How do I know if I can afford a criminal attorney?

By | October 22, 2013

There may be a time when you find yourself with a legal issue but uncertain whether or not you can hire a criminal attorney. When this happens, it’s important to figure out whether you can afford one, and if not, what you can do to still get the legal help you need.

Imagine this scenario: An officer just wants to “talk with you” or you’ve just been arrested for one reason or another. There is never a good time to be charged with criminal activity, but when it does happen, you need to be on the ball with getting your defense set up. The only line of defense you will have at this point is a good attorney.

The crime could be any number of ones in the book, even for one you didn’t realize was a crime. People are often surprised with the ramifications that these charges can come with. The obvious ones include fines and imprisonment, but it can also affect more than just the short term; having that stain on your record can hinder your ability to obtain home or student loans, retain custody, get a job, get credit or become employed, among others.

Attorney Fees
The politicians who have prided themselves on being tough on crime are the ones who have turned the system into one that churns out convictions, leaving prosecutions to be more about money in an effort to balance a budget that is strained in this day and age. With that in mind, if you’ve been charged, you now have crosshairs over your head; you’ll need a good lawyer to defend yourself.

The truth is you’ll need to pay for your attorney, probably more than you will expect to pay. You’ll also likely need to pay a fee up front before he will assist in your legal case. Most criminal attorneys are willing to provide a flat fee at the start of a case while others offer payment plans. Some of the costs you’ll need to keep in mind include transcripts, subpoena fees, reproduction of discovery and the cost of investigators.

If you are not financially stable enough to get a criminal lawyer, the best advice you will receive is to make it happen anyway. If there is ever a good time to ask for help from your family, friends or even your employer, this is it. You are fighting for your freedom, your future and your life; you don’t want a discount if you can help it.

Talk to relatives and those close to you, informing them you’ll need a lawyer for a charge. If possible, borrow from them or use your credit cards as most defense lawyers will accept them. You may even sometimes get an emergency credit card from your bank. If you can sell assets, this is also worth looking into so that you don’t need to deal with imprisonment or lost employment from a criminal conviction.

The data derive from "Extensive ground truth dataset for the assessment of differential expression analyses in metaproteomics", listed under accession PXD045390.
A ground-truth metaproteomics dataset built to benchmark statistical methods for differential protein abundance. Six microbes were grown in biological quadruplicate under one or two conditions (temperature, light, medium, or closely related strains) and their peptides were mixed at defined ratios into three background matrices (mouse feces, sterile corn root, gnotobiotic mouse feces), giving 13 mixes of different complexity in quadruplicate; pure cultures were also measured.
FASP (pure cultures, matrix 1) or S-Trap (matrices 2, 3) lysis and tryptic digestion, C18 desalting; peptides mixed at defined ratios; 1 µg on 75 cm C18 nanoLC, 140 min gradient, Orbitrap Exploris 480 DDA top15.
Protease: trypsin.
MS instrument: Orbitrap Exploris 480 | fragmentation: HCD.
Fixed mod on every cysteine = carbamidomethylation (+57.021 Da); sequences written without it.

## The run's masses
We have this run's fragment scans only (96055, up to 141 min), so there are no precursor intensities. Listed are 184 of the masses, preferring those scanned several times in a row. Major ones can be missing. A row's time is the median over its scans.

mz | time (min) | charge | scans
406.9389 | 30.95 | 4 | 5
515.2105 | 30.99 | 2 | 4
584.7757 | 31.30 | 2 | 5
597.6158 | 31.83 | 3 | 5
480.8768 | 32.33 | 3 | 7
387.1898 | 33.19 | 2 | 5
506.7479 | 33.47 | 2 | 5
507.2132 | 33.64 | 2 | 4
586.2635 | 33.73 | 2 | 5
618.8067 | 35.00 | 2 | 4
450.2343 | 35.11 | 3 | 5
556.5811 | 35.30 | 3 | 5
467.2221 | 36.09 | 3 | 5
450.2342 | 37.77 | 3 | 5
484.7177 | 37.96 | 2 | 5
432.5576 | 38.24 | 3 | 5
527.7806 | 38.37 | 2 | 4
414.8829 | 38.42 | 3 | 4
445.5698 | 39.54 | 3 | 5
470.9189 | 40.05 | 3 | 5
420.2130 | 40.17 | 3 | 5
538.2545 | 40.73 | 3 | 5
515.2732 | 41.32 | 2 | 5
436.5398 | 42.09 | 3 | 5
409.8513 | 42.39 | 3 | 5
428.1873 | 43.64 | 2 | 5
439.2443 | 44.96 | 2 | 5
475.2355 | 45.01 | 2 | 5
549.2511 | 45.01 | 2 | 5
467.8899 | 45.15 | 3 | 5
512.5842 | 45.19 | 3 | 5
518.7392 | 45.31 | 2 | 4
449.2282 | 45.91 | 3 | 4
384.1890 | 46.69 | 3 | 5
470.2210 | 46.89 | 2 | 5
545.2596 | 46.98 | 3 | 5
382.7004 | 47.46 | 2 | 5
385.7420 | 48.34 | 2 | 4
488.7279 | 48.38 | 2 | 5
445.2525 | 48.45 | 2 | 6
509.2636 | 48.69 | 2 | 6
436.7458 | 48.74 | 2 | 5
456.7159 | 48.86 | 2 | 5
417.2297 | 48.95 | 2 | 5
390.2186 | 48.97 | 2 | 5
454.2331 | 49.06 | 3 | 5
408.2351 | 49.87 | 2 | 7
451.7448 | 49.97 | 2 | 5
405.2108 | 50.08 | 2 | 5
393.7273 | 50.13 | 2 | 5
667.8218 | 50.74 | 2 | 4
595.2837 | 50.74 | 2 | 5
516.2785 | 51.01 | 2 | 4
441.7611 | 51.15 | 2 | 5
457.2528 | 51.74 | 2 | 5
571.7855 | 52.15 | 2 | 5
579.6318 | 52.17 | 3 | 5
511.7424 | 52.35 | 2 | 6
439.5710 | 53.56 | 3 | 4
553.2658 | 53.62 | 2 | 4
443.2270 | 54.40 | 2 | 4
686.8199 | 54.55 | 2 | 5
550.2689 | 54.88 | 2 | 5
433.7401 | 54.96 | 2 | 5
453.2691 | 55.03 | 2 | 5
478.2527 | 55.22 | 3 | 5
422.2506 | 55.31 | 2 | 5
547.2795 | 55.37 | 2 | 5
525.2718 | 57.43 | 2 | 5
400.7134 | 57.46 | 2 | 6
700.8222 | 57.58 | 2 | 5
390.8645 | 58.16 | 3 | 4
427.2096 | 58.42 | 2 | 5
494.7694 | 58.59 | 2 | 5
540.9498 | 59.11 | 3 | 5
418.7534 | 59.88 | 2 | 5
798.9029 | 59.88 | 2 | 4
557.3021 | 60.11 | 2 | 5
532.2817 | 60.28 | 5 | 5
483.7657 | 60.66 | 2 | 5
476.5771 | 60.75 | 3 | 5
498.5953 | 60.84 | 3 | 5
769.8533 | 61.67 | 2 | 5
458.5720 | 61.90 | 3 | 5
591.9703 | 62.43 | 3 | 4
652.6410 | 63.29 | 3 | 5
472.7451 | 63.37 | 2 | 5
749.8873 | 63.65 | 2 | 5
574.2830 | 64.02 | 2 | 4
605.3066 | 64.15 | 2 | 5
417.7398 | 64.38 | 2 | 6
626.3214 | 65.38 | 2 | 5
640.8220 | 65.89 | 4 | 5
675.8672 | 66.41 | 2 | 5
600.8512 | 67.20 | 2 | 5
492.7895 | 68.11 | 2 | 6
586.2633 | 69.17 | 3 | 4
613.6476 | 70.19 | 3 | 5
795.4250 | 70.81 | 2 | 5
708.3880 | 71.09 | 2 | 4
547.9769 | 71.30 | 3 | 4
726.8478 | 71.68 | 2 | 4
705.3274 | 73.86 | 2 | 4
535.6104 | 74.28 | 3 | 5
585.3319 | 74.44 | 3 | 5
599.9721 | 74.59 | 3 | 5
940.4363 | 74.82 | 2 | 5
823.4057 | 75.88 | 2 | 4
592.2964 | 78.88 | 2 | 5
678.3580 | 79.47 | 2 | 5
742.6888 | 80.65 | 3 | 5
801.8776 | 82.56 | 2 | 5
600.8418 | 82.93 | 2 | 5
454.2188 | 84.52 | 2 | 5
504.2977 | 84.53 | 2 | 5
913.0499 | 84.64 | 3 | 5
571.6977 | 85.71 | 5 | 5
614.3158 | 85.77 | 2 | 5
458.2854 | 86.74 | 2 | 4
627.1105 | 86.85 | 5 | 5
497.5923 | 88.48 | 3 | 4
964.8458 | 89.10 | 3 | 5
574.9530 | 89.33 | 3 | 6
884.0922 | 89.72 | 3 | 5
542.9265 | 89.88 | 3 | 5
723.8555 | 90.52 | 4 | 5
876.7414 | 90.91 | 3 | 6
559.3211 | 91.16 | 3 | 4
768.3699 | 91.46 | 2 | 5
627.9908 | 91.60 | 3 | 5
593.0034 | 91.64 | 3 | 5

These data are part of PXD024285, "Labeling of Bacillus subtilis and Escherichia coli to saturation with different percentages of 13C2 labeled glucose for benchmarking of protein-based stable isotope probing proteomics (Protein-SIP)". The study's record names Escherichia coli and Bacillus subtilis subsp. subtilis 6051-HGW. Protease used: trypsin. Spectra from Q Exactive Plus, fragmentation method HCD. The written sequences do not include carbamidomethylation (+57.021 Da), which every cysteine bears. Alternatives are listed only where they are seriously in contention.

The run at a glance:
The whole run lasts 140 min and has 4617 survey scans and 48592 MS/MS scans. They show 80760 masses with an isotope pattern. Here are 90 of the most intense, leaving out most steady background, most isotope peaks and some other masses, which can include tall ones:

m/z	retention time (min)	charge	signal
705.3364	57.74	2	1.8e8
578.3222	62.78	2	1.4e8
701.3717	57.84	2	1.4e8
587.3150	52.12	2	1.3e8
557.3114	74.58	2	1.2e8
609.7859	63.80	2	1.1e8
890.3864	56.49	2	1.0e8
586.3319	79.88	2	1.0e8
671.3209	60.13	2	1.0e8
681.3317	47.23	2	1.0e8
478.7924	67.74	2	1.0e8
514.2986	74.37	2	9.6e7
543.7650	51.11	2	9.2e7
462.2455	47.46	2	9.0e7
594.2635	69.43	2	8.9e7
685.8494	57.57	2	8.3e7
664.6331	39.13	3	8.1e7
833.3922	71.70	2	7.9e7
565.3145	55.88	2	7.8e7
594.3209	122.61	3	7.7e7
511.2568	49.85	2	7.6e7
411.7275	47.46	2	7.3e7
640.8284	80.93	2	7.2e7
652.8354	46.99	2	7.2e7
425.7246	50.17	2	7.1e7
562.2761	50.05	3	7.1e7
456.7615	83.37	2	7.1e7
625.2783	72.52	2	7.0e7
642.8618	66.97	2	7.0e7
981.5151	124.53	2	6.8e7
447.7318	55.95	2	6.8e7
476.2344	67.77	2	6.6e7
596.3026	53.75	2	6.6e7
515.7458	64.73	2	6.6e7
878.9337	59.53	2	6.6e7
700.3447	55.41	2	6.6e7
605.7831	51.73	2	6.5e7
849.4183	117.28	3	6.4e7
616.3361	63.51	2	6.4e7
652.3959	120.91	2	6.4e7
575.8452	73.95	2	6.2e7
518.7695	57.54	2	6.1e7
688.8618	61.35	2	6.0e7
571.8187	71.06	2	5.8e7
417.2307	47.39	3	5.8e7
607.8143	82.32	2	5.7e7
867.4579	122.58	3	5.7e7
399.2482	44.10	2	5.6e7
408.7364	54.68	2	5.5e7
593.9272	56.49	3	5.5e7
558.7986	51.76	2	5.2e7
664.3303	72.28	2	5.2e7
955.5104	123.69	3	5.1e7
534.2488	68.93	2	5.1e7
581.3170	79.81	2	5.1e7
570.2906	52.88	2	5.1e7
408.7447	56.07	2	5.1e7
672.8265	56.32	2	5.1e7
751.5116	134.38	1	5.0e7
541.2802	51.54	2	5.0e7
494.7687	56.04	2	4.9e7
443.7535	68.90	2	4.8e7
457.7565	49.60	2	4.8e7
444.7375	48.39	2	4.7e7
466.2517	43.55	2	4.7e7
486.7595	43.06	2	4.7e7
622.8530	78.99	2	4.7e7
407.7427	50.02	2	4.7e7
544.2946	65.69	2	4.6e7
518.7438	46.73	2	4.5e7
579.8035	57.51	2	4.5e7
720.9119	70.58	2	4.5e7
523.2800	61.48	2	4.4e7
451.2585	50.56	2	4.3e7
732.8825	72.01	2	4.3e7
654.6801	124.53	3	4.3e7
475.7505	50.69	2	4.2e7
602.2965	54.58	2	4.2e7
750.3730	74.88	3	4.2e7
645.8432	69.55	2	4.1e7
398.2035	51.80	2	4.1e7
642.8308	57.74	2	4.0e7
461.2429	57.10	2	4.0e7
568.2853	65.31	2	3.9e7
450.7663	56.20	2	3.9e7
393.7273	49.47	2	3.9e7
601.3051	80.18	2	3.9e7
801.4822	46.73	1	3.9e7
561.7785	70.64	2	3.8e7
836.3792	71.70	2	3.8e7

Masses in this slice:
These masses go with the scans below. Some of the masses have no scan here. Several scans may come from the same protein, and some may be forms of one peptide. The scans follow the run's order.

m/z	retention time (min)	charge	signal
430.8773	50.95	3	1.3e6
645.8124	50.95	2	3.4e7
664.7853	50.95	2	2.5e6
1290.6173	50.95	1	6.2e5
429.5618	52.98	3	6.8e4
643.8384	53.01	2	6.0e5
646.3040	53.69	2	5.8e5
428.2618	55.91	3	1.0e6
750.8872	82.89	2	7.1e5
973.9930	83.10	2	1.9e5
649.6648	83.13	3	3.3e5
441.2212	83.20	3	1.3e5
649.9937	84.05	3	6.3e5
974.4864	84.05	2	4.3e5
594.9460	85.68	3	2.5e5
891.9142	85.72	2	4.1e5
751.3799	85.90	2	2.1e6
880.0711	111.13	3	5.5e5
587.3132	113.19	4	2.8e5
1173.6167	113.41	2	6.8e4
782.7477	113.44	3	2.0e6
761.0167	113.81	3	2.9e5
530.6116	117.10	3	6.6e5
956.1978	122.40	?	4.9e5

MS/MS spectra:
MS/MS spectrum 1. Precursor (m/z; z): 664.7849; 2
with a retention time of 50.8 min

Remember, you can always get your assets back, but you can rarely erase the stains of your reputation. Nobody gets a second chance when it comes to a criminal charge, and the repercussions will carry with you farther than your car will. You may not be able to reasonably afford a good defense lawyer, but you definitely can’t afford not to hire one.

Public Defender
If you cannot come up with emergency funds or borrow from those close to you, the Constitution still gives you the right to get help from an attorney. If you are unable to afford a lawyer, you can request to be represented by a public defender, which is a lawyer that the government pays to work for you. If you do plan to go this route, there are a few things you will need to know first.

For example, you are not going to be appointed a public defender unless you really are not able to afford one of your own. With that in mind, you might be asked to offer proof of the money you make as well as what assets you own that may qualify. Each state will vary in terms of what assets qualify, and you might even be asked to provide some in order to help pay for what it would cost to hire the public defender.

Even with that, you will not be able to pick which public defender you want. The government will assign one to you, which means the quality of your lawyer will vary. If you are facing charges that could result in prison time, you will need to seriously ask yourself if you are willing to put yourself in the hands of the public defender roulette or if you can try to seek out other options.

Pro Bono Programs
Another option is a pro bono program, which you can find at many bar associations. These are staffed by attorneys who have agreed to provide legal representation at no cost to clients who are eligible. There are a number of factors that can help you qualify, such as your income, being elderly, being an abused spouse or having a disease like AIDS.

Similar to getting a public defender, you might be asked to provide proof of your qualifications as well as provide information on the assets you have.

If you do opt for a pro bono lawyer or one with lower costs, don’t be put off by cheap furniture or the young age of the attorney. Remember that the limited money that is put into this kind of program goes largely to office supplies and similar overhead. In addition, your lawyer might already be handling several cases, so you may need to have patience if he does not immediately return your calls.

Regardless of your path, it is very helpful to keep a copy of everything regarding your case, such as bills, letters, contracts and much more. Remember to always stick with the facts when working with your criminal attorney on a case. Finally, don’t worry that you may be looked down on just for not having money; chances are good that your lawyer has faced financial trouble himself at some point or knows someone who has.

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